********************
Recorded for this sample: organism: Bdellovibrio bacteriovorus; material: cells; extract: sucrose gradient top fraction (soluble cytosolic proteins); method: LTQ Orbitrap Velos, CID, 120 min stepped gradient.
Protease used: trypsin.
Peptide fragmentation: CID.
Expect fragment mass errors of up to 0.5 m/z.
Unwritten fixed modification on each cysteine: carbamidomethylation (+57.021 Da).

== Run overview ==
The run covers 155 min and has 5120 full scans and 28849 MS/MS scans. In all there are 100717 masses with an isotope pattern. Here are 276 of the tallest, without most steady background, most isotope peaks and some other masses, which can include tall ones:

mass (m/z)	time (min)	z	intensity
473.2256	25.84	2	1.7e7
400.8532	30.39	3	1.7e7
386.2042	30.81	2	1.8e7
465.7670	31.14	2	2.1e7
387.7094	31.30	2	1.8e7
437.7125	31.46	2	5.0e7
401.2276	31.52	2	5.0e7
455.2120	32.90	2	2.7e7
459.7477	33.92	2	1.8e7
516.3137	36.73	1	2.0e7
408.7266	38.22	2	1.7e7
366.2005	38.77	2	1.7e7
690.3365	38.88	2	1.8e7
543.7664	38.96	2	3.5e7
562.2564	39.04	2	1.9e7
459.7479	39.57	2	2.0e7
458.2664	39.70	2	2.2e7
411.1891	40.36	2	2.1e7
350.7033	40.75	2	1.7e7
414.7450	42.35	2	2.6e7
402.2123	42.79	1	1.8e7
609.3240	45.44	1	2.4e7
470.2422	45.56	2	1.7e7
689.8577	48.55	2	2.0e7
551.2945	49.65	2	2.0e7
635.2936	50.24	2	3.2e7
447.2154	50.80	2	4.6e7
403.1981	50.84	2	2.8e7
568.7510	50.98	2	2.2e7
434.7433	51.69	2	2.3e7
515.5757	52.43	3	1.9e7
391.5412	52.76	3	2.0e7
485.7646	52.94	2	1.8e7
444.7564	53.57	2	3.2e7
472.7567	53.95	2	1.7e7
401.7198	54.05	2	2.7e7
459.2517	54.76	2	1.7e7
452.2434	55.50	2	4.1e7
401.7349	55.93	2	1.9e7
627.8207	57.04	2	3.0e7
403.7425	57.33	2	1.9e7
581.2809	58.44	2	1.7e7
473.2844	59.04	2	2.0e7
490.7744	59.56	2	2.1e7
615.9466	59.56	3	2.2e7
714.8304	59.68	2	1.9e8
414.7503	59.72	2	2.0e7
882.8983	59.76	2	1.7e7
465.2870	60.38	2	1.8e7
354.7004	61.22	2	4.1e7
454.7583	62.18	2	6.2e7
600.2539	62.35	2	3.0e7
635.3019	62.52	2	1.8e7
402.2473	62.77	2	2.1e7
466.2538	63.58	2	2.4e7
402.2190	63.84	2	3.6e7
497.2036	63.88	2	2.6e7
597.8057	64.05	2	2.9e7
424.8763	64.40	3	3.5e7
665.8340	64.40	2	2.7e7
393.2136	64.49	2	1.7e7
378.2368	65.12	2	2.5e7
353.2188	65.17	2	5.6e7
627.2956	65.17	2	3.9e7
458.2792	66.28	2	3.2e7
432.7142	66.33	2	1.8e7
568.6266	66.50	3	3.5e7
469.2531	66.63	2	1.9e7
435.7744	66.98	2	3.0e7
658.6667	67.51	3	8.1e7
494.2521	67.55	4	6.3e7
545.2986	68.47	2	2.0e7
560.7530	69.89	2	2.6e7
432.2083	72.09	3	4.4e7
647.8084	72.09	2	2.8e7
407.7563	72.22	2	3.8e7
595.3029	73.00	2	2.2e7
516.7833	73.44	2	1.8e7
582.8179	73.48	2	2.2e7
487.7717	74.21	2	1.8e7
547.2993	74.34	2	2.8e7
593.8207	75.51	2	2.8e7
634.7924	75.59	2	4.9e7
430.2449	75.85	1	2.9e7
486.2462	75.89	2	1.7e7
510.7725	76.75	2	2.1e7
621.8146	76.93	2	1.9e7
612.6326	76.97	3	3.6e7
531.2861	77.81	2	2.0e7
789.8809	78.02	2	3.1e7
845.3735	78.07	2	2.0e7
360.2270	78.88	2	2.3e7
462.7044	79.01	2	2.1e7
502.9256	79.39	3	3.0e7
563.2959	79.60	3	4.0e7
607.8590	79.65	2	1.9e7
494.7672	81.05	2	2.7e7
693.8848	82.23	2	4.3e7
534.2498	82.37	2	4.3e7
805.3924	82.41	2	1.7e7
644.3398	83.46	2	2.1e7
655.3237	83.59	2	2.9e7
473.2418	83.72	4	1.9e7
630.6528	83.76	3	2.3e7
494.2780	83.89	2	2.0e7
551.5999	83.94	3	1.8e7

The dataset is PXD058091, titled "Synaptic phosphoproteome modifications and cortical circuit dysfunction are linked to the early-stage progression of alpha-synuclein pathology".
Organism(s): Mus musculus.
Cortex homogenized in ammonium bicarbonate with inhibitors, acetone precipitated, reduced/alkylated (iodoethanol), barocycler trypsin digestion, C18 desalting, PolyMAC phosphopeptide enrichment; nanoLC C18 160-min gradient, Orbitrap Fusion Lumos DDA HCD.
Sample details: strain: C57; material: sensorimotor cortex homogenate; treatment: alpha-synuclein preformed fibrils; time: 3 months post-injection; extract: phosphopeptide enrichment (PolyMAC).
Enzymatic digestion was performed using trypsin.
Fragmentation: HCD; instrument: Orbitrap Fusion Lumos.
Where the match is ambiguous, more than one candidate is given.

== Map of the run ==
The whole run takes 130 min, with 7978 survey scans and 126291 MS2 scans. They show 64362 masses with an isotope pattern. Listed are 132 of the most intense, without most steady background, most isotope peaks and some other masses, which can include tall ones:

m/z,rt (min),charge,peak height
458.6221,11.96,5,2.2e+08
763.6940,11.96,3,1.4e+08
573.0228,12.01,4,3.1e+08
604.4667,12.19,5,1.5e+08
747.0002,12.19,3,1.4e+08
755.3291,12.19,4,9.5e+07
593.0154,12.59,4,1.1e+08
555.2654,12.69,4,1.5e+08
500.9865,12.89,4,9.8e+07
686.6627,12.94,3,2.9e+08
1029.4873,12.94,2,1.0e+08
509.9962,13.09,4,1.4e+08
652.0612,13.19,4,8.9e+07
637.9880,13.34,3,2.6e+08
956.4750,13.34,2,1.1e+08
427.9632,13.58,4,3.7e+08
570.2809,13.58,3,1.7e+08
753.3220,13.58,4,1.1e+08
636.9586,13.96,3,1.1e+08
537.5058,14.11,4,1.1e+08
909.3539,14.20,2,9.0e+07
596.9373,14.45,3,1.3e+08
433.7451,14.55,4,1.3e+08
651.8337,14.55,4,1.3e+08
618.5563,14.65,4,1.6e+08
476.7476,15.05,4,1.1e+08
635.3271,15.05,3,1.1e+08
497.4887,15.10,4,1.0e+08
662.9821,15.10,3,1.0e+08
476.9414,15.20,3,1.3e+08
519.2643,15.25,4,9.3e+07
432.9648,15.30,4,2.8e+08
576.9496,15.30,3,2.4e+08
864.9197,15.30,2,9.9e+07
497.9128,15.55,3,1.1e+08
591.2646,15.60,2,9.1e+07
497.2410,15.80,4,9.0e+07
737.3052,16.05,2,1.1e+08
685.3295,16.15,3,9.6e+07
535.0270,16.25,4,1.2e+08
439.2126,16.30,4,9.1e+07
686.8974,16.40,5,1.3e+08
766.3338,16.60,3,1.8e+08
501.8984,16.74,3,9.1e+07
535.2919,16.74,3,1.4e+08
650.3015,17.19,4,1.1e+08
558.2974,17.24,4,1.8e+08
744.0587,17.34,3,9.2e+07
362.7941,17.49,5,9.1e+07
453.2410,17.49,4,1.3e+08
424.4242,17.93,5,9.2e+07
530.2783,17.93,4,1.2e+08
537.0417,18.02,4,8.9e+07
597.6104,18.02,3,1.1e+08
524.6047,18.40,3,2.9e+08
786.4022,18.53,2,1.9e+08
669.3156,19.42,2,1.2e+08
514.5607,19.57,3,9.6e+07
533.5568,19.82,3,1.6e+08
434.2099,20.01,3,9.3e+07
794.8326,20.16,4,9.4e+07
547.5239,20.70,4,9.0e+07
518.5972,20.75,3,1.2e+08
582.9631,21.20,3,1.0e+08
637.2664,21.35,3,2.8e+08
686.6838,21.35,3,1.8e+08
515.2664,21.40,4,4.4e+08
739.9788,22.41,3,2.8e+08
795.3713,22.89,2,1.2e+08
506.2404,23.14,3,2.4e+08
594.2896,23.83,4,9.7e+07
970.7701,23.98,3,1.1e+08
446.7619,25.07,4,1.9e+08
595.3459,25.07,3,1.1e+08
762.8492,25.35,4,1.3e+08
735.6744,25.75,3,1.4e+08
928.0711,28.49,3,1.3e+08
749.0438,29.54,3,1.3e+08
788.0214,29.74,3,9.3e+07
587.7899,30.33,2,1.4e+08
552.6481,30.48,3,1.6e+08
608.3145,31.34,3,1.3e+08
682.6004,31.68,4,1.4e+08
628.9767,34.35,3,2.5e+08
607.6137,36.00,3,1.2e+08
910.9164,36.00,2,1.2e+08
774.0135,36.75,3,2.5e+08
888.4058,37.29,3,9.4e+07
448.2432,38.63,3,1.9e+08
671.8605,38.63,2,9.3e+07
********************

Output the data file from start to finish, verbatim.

Recorded for this sample: organism: Bdellovibrio bacteriovorus; material: cells; extract: sucrose gradient top fraction (soluble cytosolic proteins); method: LTQ Orbitrap Velos, CID, 120 min stepped gradient.
Protease used: trypsin.
Peptide fragmentation: CID.
Expect fragment mass errors of up to 0.5 m/z.
Unwritten fixed modification on each cysteine: carbamidomethylation (+57.021 Da).

== Run overview ==
The run covers 155 min and has 5120 full scans and 28849 MS/MS scans. In all there are 100717 masses with an isotope pattern. Here are 276 of the tallest, without most steady background, most isotope peaks and some other masses, which can include tall ones:

mass (m/z)	time (min)	z	intensity
473.2256	25.84	2	1.7e7
400.8532	30.39	3	1.7e7
386.2042	30.81	2	1.8e7
465.7670	31.14	2	2.1e7
387.7094	31.30	2	1.8e7
437.7125	31.46	2	5.0e7
401.2276	31.52	2	5.0e7
455.2120	32.90	2	2.7e7
459.7477	33.92	2	1.8e7
516.3137	36.73	1	2.0e7
408.7266	38.22	2	1.7e7
366.2005	38.77	2	1.7e7
690.3365	38.88	2	1.8e7
543.7664	38.96	2	3.5e7
562.2564	39.04	2	1.9e7
459.7479	39.57	2	2.0e7
458.2664	39.70	2	2.2e7
411.1891	40.36	2	2.1e7
350.7033	40.75	2	1.7e7
414.7450	42.35	2	2.6e7
402.2123	42.79	1	1.8e7
609.3240	45.44	1	2.4e7
470.2422	45.56	2	1.7e7
689.8577	48.55	2	2.0e7
551.2945	49.65	2	2.0e7
635.2936	50.24	2	3.2e7
447.2154	50.80	2	4.6e7
403.1981	50.84	2	2.8e7
568.7510	50.98	2	2.2e7
434.7433	51.69	2	2.3e7
515.5757	52.43	3	1.9e7
391.5412	52.76	3	2.0e7
485.7646	52.94	2	1.8e7
444.7564	53.57	2	3.2e7
472.7567	53.95	2	1.7e7
401.7198	54.05	2	2.7e7
459.2517	54.76	2	1.7e7
452.2434	55.50	2	4.1e7
401.7349	55.93	2	1.9e7
627.8207	57.04	2	3.0e7
403.7425	57.33	2	1.9e7
581.2809	58.44	2	1.7e7
473.2844	59.04	2	2.0e7
490.7744	59.56	2	2.1e7
615.9466	59.56	3	2.2e7
714.8304	59.68	2	1.9e8
414.7503	59.72	2	2.0e7
882.8983	59.76	2	1.7e7
465.2870	60.38	2	1.8e7
354.7004	61.22	2	4.1e7
454.7583	62.18	2	6.2e7
600.2539	62.35	2	3.0e7
635.3019	62.52	2	1.8e7
402.2473	62.77	2	2.1e7
466.2538	63.58	2	2.4e7
402.2190	63.84	2	3.6e7
497.2036	63.88	2	2.6e7
597.8057	64.05	2	2.9e7
424.8763	64.40	3	3.5e7
665.8340	64.40	2	2.7e7
393.2136	64.49	2	1.7e7
378.2368	65.12	2	2.5e7
353.2188	65.17	2	5.6e7
627.2956	65.17	2	3.9e7
458.2792	66.28	2	3.2e7
432.7142	66.33	2	1.8e7
568.6266	66.50	3	3.5e7
469.2531	66.63	2	1.9e7
435.7744	66.98	2	3.0e7
658.6667	67.51	3	8.1e7
494.2521	67.55	4	6.3e7
545.2986	68.47	2	2.0e7
560.7530	69.89	2	2.6e7
432.2083	72.09	3	4.4e7
647.8084	72.09	2	2.8e7
407.7563	72.22	2	3.8e7
595.3029	73.00	2	2.2e7
516.7833	73.44	2	1.8e7
582.8179	73.48	2	2.2e7
487.7717	74.21	2	1.8e7
547.2993	74.34	2	2.8e7
593.8207	75.51	2	2.8e7
634.7924	75.59	2	4.9e7
430.2449	75.85	1	2.9e7
486.2462	75.89	2	1.7e7
510.7725	76.75	2	2.1e7
621.8146	76.93	2	1.9e7
612.6326	76.97	3	3.6e7
531.2861	77.81	2	2.0e7
789.8809	78.02	2	3.1e7
845.3735	78.07	2	2.0e7
360.2270	78.88	2	2.3e7
462.7044	79.01	2	2.1e7
502.9256	79.39	3	3.0e7
563.2959	79.60	3	4.0e7
607.8590	79.65	2	1.9e7
494.7672	81.05	2	2.7e7
693.8848	82.23	2	4.3e7
534.2498	82.37	2	4.3e7
805.3924	82.41	2	1.7e7
644.3398	83.46	2	2.1e7
655.3237	83.59	2	2.9e7
473.2418	83.72	4	1.9e7
630.6528	83.76	3	2.3e7
494.2780	83.89	2	2.0e7
551.5999	83.94	3	1.8e7

The dataset is PXD058091, titled "Synaptic phosphoproteome modifications and cortical circuit dysfunction are linked to the early-stage progression of alpha-synuclein pathology".
Organism(s): Mus musculus.
Cortex homogenized in ammonium bicarbonate with inhibitors, acetone precipitated, reduced/alkylated (iodoethanol), barocycler trypsin digestion, C18 desalting, PolyMAC phosphopeptide enrichment; nanoLC C18 160-min gradient, Orbitrap Fusion Lumos DDA HCD.
Sample details: strain: C57; material: sensorimotor cortex homogenate; treatment: alpha-synuclein preformed fibrils; time: 3 months post-injection; extract: phosphopeptide enrichment (PolyMAC).
Enzymatic digestion was performed using trypsin.
Fragmentation: HCD; instrument: Orbitrap Fusion Lumos.
Where the match is ambiguous, more than one candidate is given.

== Map of the run ==
The whole run takes 130 min, with 7978 survey scans and 126291 MS2 scans. They show 64362 masses with an isotope pattern. Listed are 132 of the most intense, without most steady background, most isotope peaks and some other masses, which can include tall ones:

m/z,rt (min),charge,peak height
458.6221,11.96,5,2.2e+08
763.6940,11.96,3,1.4e+08
573.0228,12.01,4,3.1e+08
604.4667,12.19,5,1.5e+08
747.0002,12.19,3,1.4e+08
755.3291,12.19,4,9.5e+07
593.0154,12.59,4,1.1e+08
555.2654,12.69,4,1.5e+08
500.9865,12.89,4,9.8e+07
686.6627,12.94,3,2.9e+08
1029.4873,12.94,2,1.0e+08
509.9962,13.09,4,1.4e+08
652.0612,13.19,4,8.9e+07
637.9880,13.34,3,2.6e+08
956.4750,13.34,2,1.1e+08
427.9632,13.58,4,3.7e+08
570.2809,13.58,3,1.7e+08
753.3220,13.58,4,1.1e+08
636.9586,13.96,3,1.1e+08
537.5058,14.11,4,1.1e+08
909.3539,14.20,2,9.0e+07
596.9373,14.45,3,1.3e+08
433.7451,14.55,4,1.3e+08
651.8337,14.55,4,1.3e+08
618.5563,14.65,4,1.6e+08
476.7476,15.05,4,1.1e+08
635.3271,15.05,3,1.1e+08
497.4887,15.10,4,1.0e+08
662.9821,15.10,3,1.0e+08
476.9414,15.20,3,1.3e+08
519.2643,15.25,4,9.3e+07
432.9648,15.30,4,2.8e+08
576.9496,15.30,3,2.4e+08
864.9197,15.30,2,9.9e+07
497.9128,15.55,3,1.1e+08
591.2646,15.60,2,9.1e+07
497.2410,15.80,4,9.0e+07
737.3052,16.05,2,1.1e+08
685.3295,16.15,3,9.6e+07
535.0270,16.25,4,1.2e+08
439.2126,16.30,4,9.1e+07
686.8974,16.40,5,1.3e+08
766.3338,16.60,3,1.8e+08
501.8984,16.74,3,9.1e+07
535.2919,16.74,3,1.4e+08
650.3015,17.19,4,1.1e+08
558.2974,17.24,4,1.8e+08
744.0587,17.34,3,9.2e+07
362.7941,17.49,5,9.1e+07
453.2410,17.49,4,1.3e+08
424.4242,17.93,5,9.2e+07
530.2783,17.93,4,1.2e+08
537.0417,18.02,4,8.9e+07
597.6104,18.02,3,1.1e+08
524.6047,18.40,3,2.9e+08
786.4022,18.53,2,1.9e+08
669.3156,19.42,2,1.2e+08
514.5607,19.57,3,9.6e+07
533.5568,19.82,3,1.6e+08
434.2099,20.01,3,9.3e+07
794.8326,20.16,4,9.4e+07
547.5239,20.70,4,9.0e+07
518.5972,20.75,3,1.2e+08
582.9631,21.20,3,1.0e+08
637.2664,21.35,3,2.8e+08
686.6838,21.35,3,1.8e+08
515.2664,21.40,4,4.4e+08
739.9788,22.41,3,2.8e+08
795.3713,22.89,2,1.2e+08
506.2404,23.14,3,2.4e+08
594.2896,23.83,4,9.7e+07
970.7701,23.98,3,1.1e+08
446.7619,25.07,4,1.9e+08
595.3459,25.07,3,1.1e+08
762.8492,25.35,4,1.3e+08
735.6744,25.75,3,1.4e+08
928.0711,28.49,3,1.3e+08
749.0438,29.54,3,1.3e+08
788.0214,29.74,3,9.3e+07
587.7899,30.33,2,1.4e+08
552.6481,30.48,3,1.6e+08
608.3145,31.34,3,1.3e+08
682.6004,31.68,4,1.4e+08
628.9767,34.35,3,2.5e+08
607.6137,36.00,3,1.2e+08
910.9164,36.00,2,1.2e+08
774.0135,36.75,3,2.5e+08
888.4058,37.29,3,9.4e+07
448.2432,38.63,3,1.9e+08
671.8605,38.63,2,9.3e+07